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Jim Cook



Every once in a while I switch the TV channel from Fox to CNBC to see what the liberals are saying.  After listening awhile I get a deep sense of hopelessness and foreboding for our country.  The most important thing for the left is giving money to people.  They are happy to see the growth of food stamps, disability payments, housing subsidies, free healthcare and all the other welfare benefits.  They utterly fail to see the damage it is doing to the recipients.  Whole cities that once flourished have deteriorated into rotting eyesores populated with shambling hulks of chemically dependent drones.  These people are no longer employable.  They have become incompetent and helpless and the liberals can’t see that it’s their doing.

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The Best of Jim Cook Archive

Best of Richard Russell
May 3, 2011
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At the end of June, the Fed has let it be known that their second printing session, known as QE2 will end. Over recent months, the US economy has been on "life support" through the Fed buying one hundred billion dollars worth of Treasury bonds every month. Treasury bonds represent the debt of the US; thus the process of the Fed buying Treasury bonds is known as "monetizing the debt" or quantitative easing. QE2 loads the banks with cash. Quantitative easing is really a quaint and euphemistic phrase that means "printing money" for the banks.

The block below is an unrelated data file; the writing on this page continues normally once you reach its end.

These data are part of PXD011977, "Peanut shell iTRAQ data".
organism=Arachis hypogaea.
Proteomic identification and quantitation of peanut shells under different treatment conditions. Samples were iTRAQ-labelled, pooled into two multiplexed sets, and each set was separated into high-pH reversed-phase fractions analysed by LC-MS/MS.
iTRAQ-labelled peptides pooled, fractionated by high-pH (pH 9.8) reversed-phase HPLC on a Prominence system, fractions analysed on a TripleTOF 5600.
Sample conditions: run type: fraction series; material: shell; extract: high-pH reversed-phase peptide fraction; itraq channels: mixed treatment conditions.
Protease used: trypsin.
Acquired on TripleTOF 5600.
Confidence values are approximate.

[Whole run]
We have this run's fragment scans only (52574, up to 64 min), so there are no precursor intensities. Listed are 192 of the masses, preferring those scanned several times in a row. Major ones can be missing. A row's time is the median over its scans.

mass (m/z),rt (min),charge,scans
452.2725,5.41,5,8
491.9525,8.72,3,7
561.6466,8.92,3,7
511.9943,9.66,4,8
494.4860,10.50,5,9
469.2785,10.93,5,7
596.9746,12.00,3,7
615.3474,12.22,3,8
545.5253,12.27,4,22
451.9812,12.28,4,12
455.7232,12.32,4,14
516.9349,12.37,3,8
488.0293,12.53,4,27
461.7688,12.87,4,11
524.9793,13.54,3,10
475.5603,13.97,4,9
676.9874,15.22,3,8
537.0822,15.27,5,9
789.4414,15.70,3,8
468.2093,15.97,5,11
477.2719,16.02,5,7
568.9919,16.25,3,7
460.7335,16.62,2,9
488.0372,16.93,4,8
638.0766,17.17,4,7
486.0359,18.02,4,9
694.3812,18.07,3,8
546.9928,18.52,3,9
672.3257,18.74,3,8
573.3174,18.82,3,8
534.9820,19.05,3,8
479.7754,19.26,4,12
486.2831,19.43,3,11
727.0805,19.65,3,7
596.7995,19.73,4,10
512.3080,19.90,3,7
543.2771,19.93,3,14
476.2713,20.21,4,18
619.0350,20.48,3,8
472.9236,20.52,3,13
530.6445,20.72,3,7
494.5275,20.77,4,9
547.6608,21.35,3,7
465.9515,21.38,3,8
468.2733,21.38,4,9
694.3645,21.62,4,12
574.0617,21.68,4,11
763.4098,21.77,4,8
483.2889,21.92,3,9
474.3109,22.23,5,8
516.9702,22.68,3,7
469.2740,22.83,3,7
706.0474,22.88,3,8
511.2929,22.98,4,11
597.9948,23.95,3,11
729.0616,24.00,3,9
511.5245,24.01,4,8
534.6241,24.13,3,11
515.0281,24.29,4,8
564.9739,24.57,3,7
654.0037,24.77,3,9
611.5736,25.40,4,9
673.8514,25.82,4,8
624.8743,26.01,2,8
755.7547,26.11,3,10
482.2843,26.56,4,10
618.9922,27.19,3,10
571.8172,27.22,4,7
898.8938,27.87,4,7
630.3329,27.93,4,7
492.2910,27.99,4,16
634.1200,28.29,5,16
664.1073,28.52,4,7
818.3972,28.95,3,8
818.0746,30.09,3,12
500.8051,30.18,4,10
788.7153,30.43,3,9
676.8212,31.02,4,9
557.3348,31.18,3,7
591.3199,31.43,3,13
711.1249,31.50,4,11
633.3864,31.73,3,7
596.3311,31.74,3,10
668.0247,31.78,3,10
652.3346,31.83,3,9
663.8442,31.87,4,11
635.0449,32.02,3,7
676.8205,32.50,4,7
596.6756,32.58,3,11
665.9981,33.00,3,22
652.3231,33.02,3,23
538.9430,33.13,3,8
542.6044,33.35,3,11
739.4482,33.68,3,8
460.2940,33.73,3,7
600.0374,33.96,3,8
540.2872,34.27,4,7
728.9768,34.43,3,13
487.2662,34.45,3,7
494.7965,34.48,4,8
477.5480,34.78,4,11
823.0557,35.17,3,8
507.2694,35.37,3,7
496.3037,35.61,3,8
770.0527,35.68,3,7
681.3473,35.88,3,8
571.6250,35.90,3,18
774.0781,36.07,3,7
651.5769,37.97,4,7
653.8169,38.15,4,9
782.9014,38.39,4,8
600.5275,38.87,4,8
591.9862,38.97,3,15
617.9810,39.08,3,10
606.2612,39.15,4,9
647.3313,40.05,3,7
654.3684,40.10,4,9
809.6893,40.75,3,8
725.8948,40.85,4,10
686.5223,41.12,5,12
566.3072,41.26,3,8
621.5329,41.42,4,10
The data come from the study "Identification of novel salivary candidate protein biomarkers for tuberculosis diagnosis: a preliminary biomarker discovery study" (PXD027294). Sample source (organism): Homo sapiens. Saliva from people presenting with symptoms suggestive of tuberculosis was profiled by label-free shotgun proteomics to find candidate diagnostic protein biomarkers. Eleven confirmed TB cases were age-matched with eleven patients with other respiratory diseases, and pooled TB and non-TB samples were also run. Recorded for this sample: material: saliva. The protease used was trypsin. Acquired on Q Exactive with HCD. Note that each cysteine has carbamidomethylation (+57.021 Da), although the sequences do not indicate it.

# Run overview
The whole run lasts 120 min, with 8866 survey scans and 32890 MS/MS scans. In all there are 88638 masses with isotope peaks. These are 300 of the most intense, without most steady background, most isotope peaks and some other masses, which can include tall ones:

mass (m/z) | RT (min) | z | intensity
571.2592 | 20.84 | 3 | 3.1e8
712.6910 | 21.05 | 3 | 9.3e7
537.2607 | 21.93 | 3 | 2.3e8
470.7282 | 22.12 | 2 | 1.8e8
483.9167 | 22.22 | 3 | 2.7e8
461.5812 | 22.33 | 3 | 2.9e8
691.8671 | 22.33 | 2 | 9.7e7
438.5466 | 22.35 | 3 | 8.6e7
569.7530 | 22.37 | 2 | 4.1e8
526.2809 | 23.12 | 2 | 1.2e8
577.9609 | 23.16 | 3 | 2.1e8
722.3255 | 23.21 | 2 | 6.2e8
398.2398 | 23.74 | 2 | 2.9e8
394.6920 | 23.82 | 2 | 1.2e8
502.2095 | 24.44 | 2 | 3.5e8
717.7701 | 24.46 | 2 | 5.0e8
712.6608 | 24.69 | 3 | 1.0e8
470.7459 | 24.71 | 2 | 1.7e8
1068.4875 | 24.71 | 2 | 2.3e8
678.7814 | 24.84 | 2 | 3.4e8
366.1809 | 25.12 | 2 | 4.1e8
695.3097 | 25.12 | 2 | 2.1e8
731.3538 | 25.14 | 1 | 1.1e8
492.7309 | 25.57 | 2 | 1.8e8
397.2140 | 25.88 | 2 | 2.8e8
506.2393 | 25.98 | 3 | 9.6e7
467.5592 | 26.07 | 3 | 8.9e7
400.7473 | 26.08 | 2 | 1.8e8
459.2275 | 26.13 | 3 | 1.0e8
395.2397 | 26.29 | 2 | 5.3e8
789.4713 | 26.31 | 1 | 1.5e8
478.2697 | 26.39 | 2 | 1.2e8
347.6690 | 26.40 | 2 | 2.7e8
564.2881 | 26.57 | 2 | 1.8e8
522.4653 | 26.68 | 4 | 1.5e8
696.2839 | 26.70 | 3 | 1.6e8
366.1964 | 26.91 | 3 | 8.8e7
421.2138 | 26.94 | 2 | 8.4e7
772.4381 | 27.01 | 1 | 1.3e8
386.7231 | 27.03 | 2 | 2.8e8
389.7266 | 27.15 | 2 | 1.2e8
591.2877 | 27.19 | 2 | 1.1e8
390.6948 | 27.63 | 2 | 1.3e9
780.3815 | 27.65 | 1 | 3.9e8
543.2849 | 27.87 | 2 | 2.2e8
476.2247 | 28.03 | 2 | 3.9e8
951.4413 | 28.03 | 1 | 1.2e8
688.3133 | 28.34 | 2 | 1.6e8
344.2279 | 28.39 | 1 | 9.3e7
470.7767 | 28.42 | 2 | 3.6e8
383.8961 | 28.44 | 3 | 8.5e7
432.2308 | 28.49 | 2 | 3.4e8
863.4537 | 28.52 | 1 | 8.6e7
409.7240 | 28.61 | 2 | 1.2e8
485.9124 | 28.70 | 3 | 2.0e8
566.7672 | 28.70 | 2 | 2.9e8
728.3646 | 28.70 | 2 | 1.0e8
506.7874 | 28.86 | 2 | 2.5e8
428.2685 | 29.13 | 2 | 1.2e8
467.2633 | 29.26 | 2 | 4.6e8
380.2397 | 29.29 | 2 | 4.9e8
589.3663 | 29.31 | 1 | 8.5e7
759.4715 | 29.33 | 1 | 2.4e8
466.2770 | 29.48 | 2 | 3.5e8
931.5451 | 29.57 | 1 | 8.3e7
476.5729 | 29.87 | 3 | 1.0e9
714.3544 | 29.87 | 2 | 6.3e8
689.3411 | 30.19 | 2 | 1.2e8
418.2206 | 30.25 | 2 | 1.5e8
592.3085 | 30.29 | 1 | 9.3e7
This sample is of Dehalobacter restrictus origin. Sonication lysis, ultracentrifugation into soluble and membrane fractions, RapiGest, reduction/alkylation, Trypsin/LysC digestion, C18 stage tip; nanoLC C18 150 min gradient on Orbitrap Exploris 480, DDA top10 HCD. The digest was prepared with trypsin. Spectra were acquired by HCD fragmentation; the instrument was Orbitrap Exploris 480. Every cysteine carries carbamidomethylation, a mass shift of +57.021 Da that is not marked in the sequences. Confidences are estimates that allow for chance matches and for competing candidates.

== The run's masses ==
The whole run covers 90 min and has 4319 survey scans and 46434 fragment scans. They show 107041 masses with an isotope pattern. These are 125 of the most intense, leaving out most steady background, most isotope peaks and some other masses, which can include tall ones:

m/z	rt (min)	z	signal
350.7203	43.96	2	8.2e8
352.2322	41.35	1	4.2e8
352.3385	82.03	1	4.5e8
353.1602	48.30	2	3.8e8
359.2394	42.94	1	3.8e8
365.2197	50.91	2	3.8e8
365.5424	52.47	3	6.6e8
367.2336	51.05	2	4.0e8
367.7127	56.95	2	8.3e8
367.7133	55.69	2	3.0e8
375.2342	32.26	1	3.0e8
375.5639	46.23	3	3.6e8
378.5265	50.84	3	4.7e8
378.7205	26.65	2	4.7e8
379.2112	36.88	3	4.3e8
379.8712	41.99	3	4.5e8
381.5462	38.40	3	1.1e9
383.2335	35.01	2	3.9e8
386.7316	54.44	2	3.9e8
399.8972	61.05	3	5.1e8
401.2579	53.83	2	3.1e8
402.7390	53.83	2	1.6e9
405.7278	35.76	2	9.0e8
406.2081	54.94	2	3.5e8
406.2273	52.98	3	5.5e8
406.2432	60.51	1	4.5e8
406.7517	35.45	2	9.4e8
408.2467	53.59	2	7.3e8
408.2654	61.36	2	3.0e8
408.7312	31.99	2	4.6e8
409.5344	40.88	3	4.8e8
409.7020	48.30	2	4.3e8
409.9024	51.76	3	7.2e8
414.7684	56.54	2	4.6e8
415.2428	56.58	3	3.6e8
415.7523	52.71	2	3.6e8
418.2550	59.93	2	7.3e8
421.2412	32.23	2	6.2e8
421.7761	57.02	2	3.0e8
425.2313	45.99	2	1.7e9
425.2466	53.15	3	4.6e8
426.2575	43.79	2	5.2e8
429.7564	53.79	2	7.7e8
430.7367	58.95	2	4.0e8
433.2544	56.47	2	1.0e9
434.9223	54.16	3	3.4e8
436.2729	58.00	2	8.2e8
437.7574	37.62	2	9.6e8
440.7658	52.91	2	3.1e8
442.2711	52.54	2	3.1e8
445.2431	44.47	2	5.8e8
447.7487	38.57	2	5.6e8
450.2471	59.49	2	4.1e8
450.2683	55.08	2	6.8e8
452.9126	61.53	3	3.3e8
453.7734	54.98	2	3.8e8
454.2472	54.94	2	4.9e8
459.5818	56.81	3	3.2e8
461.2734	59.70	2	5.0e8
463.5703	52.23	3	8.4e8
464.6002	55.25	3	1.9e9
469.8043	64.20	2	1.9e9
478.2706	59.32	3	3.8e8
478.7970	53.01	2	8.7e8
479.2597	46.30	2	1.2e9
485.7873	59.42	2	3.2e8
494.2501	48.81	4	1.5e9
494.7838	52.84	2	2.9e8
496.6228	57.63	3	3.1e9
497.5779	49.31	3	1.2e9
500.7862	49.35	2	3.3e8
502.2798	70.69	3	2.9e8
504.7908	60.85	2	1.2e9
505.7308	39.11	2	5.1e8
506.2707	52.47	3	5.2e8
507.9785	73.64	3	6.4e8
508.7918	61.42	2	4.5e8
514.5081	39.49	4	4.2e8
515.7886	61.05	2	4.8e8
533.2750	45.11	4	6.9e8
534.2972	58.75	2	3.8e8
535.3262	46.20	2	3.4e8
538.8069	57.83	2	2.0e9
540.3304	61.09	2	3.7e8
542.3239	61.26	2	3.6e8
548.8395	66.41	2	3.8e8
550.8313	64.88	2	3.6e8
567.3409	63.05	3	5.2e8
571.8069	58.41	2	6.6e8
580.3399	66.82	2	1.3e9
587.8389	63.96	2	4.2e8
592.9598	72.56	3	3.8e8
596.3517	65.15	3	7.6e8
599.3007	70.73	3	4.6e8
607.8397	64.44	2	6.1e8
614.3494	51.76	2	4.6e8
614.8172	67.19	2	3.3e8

The critical question facing the market and the nation now is -- what will happen when the Fed halts its monetizing machinations at the end of June? Some believe that the Fed will (out of fear) immediately move into QE3. My own guess is that after June 30, the Fed will wait a bit, just to see how the markets are reacting to the end of quantitative easing.

Quantitative easing means that more dollars are being created via monetizing the debt. The more dollar being created, the weaker the dollar. So what will happen when the Fed ceases (at least temporarily) to create additional dollars? One contrary theory is that the dollar could (surprisingly) strengthen.

Currently, the "smart" and sophisticated thing to do is to be short the dollar or be in a currency other than the dollar (including the precious metals). The prevailing wisdom is that you should be short the US dollar. It's the obvious conventional wisdom "smart" play.

And I wonder, is the market set up to cross up the dollar bears? If the Fed halts its dollar printing activities, we might see a sudden dollar rally. A rally that would catch the dollar shorts by surprise.

In that case, if the dollar were to rally, we'd probably see pressure on the precious metals. What then? My thinking is that gold and silver might correct temporarily. This would be the correction that would "knock out" all the Johnny-come-latelies and the belated in-and-out traders. It would also be a gut-check for all the so-called gold-bugs. Once the correction was over, I believe gold and silver would be ready for their final.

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